In a sense, they were right to worry. You can’t immerse yourself in religion for 12 months and emerge unaffected. At least I couldn’t. Put it this way: If my former self and my current self met for coffee, they’d get along okay, but they’d both probably walk out of the Starbucks shaking their heads and saying to themselves, “That guy is kinda delusional.”

But in the end, the spirituality he comes up with is nothing more than a post-modern sense of the divine. Is it true? Partially. But it misses the point completely. He admitted he learned to be thankful, that seemed to be one of his best experiences. However, even he confessed that it was thanks directed toward no one – that when he did try to direct the thanks toward some god, it felt even better / more meaningful.

I was hoping to find something useful for Christians in it, much like I Sold my Soul on eBay. But I didn’t. There’s no perceptive insight into Christianity. Yes, there’s an outsider looking in, but he just admires, shrugs his shoulders, and turns away. We can find no reflection of ourselves in him.

What we do find is a perfect reflection of American culture today. There’s a yearning for something deeper, an acceptance of “spirituality”, but a turning away from religious tradition.

The results would have been the same if he’d tried Buddhism.





A little advice from the outside

23 01 2010

“Data crowds out faith . . . Relying too much on proof distracts you from the real mission–which is emotional connection.”

I’m currently reading a book for small group leaders (which I’ll be reviewing shortly). One of the most important things I want to tell small group leaders is precisely that: data crowds out faith. People don’t need more history  or diverse interpretations.

But this quote doesn’t come from a small group leader’s guide. It comes from Seth Godin.

Seth Godin is a marketer. As far as I know, he’s not a Christian. He sells things, but he does it by knowing what people really want. And he’s usually right. People don’t want evidence, proof, or data. They want connection, grace, acceptance, and truth.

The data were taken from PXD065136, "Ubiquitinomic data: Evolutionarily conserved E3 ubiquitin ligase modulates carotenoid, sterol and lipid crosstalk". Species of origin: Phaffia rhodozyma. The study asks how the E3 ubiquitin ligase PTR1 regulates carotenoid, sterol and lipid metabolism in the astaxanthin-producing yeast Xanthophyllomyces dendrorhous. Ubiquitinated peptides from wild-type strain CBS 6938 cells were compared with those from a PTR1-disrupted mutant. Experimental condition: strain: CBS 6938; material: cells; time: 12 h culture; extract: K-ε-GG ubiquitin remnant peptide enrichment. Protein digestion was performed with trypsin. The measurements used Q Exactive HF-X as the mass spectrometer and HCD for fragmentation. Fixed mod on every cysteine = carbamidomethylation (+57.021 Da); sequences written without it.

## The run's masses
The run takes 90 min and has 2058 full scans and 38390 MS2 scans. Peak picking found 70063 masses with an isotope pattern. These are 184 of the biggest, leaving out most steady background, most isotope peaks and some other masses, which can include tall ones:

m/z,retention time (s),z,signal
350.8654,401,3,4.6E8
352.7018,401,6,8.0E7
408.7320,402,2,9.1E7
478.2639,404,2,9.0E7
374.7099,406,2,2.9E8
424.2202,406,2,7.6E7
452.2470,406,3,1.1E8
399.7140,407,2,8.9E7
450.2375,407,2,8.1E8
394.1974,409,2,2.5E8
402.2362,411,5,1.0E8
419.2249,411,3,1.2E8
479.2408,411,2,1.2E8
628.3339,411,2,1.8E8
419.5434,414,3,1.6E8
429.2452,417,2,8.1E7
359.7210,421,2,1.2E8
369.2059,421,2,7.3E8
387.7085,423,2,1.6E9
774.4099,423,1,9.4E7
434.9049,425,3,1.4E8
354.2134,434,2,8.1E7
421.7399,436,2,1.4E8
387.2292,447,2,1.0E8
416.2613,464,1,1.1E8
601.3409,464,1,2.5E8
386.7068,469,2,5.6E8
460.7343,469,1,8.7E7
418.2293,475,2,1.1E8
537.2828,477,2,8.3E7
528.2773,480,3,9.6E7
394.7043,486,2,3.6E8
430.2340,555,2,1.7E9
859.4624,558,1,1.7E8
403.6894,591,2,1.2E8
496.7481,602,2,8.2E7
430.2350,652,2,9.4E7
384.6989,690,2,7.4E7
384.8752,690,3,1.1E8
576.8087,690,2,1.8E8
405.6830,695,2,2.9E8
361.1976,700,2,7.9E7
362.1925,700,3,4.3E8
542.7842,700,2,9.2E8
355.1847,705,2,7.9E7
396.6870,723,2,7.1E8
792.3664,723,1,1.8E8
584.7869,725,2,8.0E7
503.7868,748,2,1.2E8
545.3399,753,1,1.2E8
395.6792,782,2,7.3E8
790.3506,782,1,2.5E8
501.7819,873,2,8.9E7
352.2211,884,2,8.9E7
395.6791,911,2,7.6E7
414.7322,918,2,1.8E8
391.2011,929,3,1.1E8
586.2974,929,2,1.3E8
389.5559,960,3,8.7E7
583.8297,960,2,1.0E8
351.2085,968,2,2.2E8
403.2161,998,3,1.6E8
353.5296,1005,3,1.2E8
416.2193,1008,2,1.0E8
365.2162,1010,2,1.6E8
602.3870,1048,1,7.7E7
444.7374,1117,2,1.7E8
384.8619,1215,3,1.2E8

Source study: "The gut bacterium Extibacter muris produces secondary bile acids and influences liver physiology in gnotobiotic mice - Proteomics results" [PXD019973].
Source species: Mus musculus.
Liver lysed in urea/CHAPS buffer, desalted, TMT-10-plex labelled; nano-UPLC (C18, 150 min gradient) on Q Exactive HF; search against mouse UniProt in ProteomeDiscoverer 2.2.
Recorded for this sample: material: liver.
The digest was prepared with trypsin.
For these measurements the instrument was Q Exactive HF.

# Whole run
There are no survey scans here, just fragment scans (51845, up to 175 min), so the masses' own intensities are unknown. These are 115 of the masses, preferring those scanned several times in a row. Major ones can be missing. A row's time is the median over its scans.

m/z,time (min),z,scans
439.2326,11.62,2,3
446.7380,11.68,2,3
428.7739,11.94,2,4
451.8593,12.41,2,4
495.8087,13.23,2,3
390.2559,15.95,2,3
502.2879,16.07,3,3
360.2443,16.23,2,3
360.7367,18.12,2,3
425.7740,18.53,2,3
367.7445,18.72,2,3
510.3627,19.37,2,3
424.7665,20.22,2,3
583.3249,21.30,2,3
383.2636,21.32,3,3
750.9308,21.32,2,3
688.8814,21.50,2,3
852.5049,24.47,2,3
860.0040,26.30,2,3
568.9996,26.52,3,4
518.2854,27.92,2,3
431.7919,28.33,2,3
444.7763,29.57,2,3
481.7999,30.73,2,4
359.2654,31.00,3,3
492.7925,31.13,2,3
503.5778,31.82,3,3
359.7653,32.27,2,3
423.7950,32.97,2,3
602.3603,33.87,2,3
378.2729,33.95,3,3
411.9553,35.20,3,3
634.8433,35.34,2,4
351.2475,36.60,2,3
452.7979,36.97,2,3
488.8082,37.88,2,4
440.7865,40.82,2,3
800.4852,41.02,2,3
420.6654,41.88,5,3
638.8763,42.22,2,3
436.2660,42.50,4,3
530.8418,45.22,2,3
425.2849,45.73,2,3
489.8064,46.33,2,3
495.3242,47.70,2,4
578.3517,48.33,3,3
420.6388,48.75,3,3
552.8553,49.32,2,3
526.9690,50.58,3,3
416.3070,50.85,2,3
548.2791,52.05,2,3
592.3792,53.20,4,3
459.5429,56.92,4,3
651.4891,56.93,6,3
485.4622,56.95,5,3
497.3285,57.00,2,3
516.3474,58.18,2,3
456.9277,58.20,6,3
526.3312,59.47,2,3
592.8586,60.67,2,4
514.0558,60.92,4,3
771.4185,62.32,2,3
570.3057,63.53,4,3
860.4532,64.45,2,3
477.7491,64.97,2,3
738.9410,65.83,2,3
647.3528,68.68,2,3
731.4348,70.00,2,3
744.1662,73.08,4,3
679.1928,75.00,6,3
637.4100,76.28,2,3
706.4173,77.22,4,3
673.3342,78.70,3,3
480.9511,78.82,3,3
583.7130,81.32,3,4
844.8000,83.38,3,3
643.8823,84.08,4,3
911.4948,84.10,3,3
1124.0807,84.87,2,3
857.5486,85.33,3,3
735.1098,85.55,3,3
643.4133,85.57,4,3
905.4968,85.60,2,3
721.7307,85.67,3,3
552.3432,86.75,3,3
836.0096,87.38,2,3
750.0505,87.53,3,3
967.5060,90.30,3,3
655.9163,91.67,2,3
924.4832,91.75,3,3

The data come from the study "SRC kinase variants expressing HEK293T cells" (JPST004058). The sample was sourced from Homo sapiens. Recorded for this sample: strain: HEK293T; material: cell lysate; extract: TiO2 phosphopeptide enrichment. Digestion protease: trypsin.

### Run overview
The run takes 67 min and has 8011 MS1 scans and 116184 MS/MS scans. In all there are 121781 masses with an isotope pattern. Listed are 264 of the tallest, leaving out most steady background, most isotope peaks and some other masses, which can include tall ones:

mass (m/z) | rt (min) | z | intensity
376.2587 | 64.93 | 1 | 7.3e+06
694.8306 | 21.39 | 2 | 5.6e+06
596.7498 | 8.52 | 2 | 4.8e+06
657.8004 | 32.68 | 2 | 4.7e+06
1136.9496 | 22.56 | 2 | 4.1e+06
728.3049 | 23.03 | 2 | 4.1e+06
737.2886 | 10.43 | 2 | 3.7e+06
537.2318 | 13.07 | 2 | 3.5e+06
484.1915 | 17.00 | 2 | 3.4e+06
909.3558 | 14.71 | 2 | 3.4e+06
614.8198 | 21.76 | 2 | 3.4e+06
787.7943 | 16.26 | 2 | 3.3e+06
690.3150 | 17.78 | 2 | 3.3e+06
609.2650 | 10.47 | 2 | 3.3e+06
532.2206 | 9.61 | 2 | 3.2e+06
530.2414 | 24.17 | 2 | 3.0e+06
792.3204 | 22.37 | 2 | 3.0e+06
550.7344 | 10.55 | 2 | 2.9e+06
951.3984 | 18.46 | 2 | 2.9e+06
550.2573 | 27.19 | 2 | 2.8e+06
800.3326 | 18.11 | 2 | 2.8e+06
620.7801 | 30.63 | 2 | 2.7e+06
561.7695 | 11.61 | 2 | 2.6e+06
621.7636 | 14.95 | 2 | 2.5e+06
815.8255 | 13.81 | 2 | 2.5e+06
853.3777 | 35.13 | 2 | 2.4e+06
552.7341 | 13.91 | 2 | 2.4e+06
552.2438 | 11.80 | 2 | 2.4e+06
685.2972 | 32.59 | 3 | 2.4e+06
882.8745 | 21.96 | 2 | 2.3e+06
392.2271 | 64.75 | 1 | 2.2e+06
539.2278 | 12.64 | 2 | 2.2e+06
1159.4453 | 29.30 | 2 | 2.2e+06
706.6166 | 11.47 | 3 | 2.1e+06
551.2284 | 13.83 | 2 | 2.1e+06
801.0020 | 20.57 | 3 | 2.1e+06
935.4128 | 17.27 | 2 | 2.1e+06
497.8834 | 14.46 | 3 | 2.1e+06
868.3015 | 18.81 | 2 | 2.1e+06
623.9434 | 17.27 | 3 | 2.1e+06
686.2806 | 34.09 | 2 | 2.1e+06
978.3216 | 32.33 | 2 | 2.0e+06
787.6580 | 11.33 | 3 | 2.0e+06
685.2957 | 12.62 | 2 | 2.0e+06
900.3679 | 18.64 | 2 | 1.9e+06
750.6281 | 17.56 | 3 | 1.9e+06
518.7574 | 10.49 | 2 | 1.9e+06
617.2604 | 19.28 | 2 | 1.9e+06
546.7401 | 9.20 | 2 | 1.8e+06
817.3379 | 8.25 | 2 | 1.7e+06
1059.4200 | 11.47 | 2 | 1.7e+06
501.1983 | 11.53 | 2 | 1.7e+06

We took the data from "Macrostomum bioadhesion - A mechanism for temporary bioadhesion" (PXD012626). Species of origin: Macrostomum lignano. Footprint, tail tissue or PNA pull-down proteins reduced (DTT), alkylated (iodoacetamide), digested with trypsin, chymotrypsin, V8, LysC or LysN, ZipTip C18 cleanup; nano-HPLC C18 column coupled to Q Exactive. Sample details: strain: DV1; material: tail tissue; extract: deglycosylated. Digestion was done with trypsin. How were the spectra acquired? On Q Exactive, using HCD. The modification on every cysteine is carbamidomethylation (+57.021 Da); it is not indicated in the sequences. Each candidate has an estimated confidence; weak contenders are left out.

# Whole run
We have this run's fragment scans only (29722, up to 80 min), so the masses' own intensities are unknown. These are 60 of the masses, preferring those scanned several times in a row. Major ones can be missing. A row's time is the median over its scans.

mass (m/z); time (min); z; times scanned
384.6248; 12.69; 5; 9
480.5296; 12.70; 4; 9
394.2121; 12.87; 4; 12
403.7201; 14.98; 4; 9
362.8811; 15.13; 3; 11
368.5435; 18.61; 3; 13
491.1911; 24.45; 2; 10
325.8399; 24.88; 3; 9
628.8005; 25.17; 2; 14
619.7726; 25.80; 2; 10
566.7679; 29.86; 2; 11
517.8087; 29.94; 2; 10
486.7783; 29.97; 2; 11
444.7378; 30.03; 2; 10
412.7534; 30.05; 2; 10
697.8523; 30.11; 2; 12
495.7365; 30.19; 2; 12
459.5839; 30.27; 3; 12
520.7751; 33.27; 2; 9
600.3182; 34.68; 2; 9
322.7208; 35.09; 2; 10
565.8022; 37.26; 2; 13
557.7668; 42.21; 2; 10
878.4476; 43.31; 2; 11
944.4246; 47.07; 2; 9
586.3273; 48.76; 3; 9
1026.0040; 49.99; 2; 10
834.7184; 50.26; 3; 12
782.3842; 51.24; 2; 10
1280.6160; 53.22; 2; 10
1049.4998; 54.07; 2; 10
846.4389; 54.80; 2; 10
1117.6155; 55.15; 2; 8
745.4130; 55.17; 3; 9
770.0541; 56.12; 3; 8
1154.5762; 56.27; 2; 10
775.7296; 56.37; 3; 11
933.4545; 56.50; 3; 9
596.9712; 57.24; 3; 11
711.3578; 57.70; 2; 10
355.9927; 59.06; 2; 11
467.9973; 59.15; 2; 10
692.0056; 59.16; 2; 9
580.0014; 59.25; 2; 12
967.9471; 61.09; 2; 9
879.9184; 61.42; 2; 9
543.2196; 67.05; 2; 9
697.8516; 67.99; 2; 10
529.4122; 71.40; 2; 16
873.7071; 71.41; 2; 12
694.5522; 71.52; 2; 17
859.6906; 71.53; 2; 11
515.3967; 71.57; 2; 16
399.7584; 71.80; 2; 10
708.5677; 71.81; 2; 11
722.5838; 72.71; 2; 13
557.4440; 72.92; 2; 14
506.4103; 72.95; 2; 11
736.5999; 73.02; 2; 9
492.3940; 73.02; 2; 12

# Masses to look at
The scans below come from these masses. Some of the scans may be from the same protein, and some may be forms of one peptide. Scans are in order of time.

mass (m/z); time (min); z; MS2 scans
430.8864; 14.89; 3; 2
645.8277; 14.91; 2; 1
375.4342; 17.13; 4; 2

So the question is, who’s going to give them that emotional connection? Seth Godin? or the Church?





Discovering George MacDonald

16 01 2010

A friend recently suggested I read George MacDonald. Now, since this is a friend I deeply respect and readily listen to, I picked up a used copy of one of his books. Apparently, C.S.Lewis, the modern St. Paul to Evangelicals, said of MacDonald, “I never wrote a book in which I did not quote George MacDonald.” That’s pretty high praise for a well-established professor and writer.

So, I read. Take Middle Earth and plop it down amidst the common setting of Scotland. Read of rough fishermen with coarse language rather than elves swift or Narnian fauns. See the broad sweep of history condensed to one moment in a simple life. See the divine in the mundane.

Everything that makes a story great weaves through his novels with the ease of a practiced hand.

This reminds me that I owe a bright new thread in my literary pursuits to the recommendation of a friend. Indeed, she has never steered me wrong in her recommendations, giving generally better suggestions than most people I know. Of course, that’s true not only of books, but of life.

The people that know what books we would enjoy also know how to speak to our souls in other ways.